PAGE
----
Tips for Value Creation During Longer Hold Periods

Tips for Value Creation During Longer Hold Periods

Stout’s Rudi Moreno points to bolt-on acquisitions, technology enhancements and other ways to boost value at portfolio companies.

June 13, 2024

Middle Market Executive

This article was written by Middle Market Growth Executive, the official publication of the Association for Corporate Growth, and includes a print magazine, website, weekly e-newsletter and daily newsfeed.

Stout Managing Director Rudi Moreno recently joined the Middle Market Growth Conversations podcast to discuss how the trend toward longer hold times requires a different approach to value creation. Below is an edited and condensed version of the interview.

Middle Market Growth: What’s prompting private equity sponsors to hold onto their assets longer, and is this a trend you expect to continue for the foreseeable future?

Rudi Moreno: First and foremost, we’re in a higher interest rate environment. Higher interest rates just make it harder to get deals done. Second is the uncertainty around the direction of the economy. There were talks about a potential recession due to higher interest rates, but we were all hopeful that there would be a soft landing. I think the combination of those two things really became a drag in the dealmaking environment over the last 12 to 18 months. There is still record amounts of dry powder, so at some point this is going to have to turn. We’re all hoping that by later this year, we’ll begin to see a turnaround in terms of the deal environment, but it might flow later into 2025.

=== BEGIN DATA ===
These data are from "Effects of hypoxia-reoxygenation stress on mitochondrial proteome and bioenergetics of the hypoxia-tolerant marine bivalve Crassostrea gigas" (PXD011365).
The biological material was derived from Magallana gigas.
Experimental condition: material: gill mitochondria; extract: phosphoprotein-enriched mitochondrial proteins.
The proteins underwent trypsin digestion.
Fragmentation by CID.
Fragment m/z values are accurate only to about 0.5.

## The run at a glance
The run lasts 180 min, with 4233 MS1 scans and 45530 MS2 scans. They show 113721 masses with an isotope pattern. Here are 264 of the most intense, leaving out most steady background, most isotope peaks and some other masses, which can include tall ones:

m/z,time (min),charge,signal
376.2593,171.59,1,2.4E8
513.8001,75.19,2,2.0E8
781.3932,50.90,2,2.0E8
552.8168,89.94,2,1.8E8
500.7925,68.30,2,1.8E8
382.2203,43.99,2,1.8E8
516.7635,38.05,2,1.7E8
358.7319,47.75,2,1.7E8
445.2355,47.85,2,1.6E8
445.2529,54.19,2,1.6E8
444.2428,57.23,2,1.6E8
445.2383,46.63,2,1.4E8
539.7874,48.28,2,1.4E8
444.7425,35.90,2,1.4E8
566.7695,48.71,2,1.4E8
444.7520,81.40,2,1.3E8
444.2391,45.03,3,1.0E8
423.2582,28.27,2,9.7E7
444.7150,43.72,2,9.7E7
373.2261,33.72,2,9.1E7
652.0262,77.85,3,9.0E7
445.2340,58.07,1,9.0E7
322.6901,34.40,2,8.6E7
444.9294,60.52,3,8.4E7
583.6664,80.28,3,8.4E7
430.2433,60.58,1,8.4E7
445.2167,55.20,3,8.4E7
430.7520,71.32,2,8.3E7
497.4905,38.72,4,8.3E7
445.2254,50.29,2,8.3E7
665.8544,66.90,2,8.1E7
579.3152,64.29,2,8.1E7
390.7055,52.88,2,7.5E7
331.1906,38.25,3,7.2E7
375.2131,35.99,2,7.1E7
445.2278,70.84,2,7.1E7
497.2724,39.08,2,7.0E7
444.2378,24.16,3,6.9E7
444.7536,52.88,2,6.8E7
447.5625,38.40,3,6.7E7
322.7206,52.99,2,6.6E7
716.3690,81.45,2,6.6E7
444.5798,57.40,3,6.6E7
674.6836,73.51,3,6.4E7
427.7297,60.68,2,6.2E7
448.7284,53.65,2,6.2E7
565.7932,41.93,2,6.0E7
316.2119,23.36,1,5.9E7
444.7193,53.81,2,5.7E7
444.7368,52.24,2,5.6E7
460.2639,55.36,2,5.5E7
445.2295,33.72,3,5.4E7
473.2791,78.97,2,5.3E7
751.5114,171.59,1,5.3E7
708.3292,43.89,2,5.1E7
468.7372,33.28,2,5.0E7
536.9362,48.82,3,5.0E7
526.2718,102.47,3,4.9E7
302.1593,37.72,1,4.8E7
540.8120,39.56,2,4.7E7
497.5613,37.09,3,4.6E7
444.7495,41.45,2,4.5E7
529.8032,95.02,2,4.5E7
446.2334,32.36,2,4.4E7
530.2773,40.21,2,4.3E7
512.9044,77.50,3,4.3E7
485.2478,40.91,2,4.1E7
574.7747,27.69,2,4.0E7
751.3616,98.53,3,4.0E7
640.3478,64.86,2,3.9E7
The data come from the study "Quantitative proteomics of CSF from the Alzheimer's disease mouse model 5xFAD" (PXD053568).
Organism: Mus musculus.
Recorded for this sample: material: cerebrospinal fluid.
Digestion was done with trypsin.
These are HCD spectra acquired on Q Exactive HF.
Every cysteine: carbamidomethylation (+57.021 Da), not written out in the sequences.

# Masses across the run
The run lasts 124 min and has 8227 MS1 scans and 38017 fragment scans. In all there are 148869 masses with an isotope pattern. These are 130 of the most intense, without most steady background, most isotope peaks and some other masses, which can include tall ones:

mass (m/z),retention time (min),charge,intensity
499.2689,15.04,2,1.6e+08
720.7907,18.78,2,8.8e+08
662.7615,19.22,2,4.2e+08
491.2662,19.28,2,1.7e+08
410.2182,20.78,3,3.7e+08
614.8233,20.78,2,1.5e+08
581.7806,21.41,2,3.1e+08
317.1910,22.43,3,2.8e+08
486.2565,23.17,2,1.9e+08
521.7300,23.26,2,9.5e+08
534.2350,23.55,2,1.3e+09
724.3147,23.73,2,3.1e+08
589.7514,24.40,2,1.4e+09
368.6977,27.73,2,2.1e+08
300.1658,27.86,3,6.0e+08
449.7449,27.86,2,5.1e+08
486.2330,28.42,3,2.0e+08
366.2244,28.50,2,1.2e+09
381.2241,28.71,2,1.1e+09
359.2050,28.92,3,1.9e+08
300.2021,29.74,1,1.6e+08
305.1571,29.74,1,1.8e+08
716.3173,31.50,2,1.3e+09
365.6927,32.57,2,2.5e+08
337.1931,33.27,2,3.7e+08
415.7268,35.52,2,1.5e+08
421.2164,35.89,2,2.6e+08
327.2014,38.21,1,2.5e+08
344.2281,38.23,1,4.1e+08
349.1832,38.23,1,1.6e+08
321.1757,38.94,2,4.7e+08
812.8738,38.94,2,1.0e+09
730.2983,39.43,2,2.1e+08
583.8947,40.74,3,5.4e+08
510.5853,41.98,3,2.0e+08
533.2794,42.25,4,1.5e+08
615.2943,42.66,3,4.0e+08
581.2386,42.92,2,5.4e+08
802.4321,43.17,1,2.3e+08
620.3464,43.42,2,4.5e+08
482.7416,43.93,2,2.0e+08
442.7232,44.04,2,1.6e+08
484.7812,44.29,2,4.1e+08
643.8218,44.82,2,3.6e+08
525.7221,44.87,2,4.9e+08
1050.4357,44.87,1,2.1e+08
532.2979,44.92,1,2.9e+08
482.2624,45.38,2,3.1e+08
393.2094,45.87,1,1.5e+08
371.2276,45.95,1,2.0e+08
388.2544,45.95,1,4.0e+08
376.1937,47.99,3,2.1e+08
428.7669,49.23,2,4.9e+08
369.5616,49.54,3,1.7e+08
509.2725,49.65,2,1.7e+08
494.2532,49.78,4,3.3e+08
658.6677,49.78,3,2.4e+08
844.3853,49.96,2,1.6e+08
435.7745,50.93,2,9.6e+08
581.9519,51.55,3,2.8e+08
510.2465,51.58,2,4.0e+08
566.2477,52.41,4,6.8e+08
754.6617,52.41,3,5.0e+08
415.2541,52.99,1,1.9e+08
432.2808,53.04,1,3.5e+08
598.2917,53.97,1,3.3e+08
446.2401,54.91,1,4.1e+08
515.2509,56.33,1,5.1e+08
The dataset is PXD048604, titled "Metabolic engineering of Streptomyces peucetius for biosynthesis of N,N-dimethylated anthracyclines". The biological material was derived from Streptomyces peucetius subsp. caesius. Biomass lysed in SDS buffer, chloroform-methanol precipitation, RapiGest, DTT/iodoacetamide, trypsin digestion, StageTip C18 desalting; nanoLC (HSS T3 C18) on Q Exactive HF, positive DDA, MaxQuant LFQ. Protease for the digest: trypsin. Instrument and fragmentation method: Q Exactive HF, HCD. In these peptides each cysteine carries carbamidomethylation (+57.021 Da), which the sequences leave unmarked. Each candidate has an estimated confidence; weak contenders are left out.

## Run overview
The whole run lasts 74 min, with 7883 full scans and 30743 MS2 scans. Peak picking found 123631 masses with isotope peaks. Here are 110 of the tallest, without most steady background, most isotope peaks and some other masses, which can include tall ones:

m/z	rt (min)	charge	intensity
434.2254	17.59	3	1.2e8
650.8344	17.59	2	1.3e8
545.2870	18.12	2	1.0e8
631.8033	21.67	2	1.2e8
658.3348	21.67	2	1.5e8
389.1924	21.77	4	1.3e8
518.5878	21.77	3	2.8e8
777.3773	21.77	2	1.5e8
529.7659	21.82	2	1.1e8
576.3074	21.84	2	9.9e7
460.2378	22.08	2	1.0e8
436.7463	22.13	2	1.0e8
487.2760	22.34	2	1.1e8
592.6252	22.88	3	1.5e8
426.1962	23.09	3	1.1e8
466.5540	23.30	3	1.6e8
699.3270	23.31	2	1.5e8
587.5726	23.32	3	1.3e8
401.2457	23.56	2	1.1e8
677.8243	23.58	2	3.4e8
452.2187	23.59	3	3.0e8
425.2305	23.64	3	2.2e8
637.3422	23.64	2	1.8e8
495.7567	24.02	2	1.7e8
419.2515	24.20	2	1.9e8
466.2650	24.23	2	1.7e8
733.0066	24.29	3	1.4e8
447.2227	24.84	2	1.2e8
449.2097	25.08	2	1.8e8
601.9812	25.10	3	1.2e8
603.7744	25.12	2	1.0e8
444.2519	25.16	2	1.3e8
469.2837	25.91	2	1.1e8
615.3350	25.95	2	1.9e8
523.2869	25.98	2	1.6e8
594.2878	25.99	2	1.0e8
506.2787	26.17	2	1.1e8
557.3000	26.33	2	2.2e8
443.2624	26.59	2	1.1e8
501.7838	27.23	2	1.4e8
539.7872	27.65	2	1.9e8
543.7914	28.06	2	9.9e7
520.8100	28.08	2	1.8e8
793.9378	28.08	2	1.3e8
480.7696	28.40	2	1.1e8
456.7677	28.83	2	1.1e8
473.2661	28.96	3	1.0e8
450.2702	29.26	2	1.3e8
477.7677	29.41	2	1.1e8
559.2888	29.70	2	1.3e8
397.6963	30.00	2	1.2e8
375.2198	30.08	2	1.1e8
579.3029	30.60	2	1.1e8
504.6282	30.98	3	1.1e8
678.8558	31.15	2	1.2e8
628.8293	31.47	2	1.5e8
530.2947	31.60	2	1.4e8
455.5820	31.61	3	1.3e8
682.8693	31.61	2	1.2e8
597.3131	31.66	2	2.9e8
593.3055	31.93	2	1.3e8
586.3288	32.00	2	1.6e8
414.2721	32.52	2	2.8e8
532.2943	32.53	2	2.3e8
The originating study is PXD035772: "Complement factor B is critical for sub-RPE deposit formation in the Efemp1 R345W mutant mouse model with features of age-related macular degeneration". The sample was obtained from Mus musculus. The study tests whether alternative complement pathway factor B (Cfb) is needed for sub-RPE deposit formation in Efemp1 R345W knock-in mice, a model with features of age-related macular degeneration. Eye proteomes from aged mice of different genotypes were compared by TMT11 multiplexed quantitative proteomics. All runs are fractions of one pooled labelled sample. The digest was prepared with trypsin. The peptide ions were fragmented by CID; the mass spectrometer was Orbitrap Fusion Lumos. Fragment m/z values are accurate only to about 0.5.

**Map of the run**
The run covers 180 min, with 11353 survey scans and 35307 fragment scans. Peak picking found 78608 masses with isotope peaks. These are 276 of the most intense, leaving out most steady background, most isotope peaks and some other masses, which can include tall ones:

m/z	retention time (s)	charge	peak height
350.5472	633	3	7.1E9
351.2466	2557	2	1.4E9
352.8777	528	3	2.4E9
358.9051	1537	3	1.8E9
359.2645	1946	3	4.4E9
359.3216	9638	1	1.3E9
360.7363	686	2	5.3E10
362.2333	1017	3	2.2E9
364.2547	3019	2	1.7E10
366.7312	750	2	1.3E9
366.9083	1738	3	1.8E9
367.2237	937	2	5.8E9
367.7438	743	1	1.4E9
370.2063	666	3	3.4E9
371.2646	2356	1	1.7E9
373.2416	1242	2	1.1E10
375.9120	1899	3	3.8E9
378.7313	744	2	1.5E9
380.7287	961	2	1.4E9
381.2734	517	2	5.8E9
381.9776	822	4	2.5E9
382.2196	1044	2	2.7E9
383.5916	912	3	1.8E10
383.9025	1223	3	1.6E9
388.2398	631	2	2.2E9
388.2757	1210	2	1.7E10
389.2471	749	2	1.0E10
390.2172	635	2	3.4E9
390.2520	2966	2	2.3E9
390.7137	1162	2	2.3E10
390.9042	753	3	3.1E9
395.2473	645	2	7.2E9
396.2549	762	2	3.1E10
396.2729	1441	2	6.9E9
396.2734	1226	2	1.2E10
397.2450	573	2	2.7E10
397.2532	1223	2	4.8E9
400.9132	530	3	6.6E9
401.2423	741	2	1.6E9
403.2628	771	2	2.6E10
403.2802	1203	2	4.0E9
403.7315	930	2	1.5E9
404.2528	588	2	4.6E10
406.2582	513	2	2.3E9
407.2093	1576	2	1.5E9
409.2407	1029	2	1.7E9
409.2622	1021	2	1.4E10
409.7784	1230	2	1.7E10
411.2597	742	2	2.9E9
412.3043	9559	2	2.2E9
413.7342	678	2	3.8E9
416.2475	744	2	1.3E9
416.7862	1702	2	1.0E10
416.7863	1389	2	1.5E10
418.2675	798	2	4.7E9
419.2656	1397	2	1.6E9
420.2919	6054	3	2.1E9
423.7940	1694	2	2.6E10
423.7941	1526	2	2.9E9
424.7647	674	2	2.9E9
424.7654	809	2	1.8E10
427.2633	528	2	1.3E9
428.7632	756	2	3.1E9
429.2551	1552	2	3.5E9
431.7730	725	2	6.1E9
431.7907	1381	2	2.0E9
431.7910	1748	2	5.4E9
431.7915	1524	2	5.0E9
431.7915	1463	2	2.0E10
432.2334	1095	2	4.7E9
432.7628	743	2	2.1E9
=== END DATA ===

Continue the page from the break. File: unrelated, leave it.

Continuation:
MMG: In instances where a portfolio company is held for a longer period, what projects and initiatives are being prioritized, and do those look different from what you might see during a standard hold period?

RM: One thing we’re seeing a lot is bolt-on acquisitions. We’re still seeing a large number of deals; they just tend to be smaller in terms of size. Companies are finding that, by doing bolt-on acquisitions, they’re able to continue to realize growth through those acquisitions. Not only that, but they’re getting some efficiencies by rapidly integrating them.

On the operations side, we’re seeing an increased drive toward adopting technology and making investments that are longer term in nature. You hear a lot about artificial intelligence, and that’s the cool and sexy thing, but there’s even more basic automation—automating manual processes and finding ways to squeeze out inefficiencies.

MMG: How does pressure from LPs to sell fit into this equation? Are they pushing sponsors to offload stakes or influencing their decisions in other ways?

RM: I think LPs will always try to get the cash in sooner rather than later, so I think there will be that continued push to get distributions. But LPs are realistic. They understand that you don’t want to force an exit if the market isn’t ready. Taking into account the fact that you want to get the best exit possible, I think a lot of them are willing to be patient.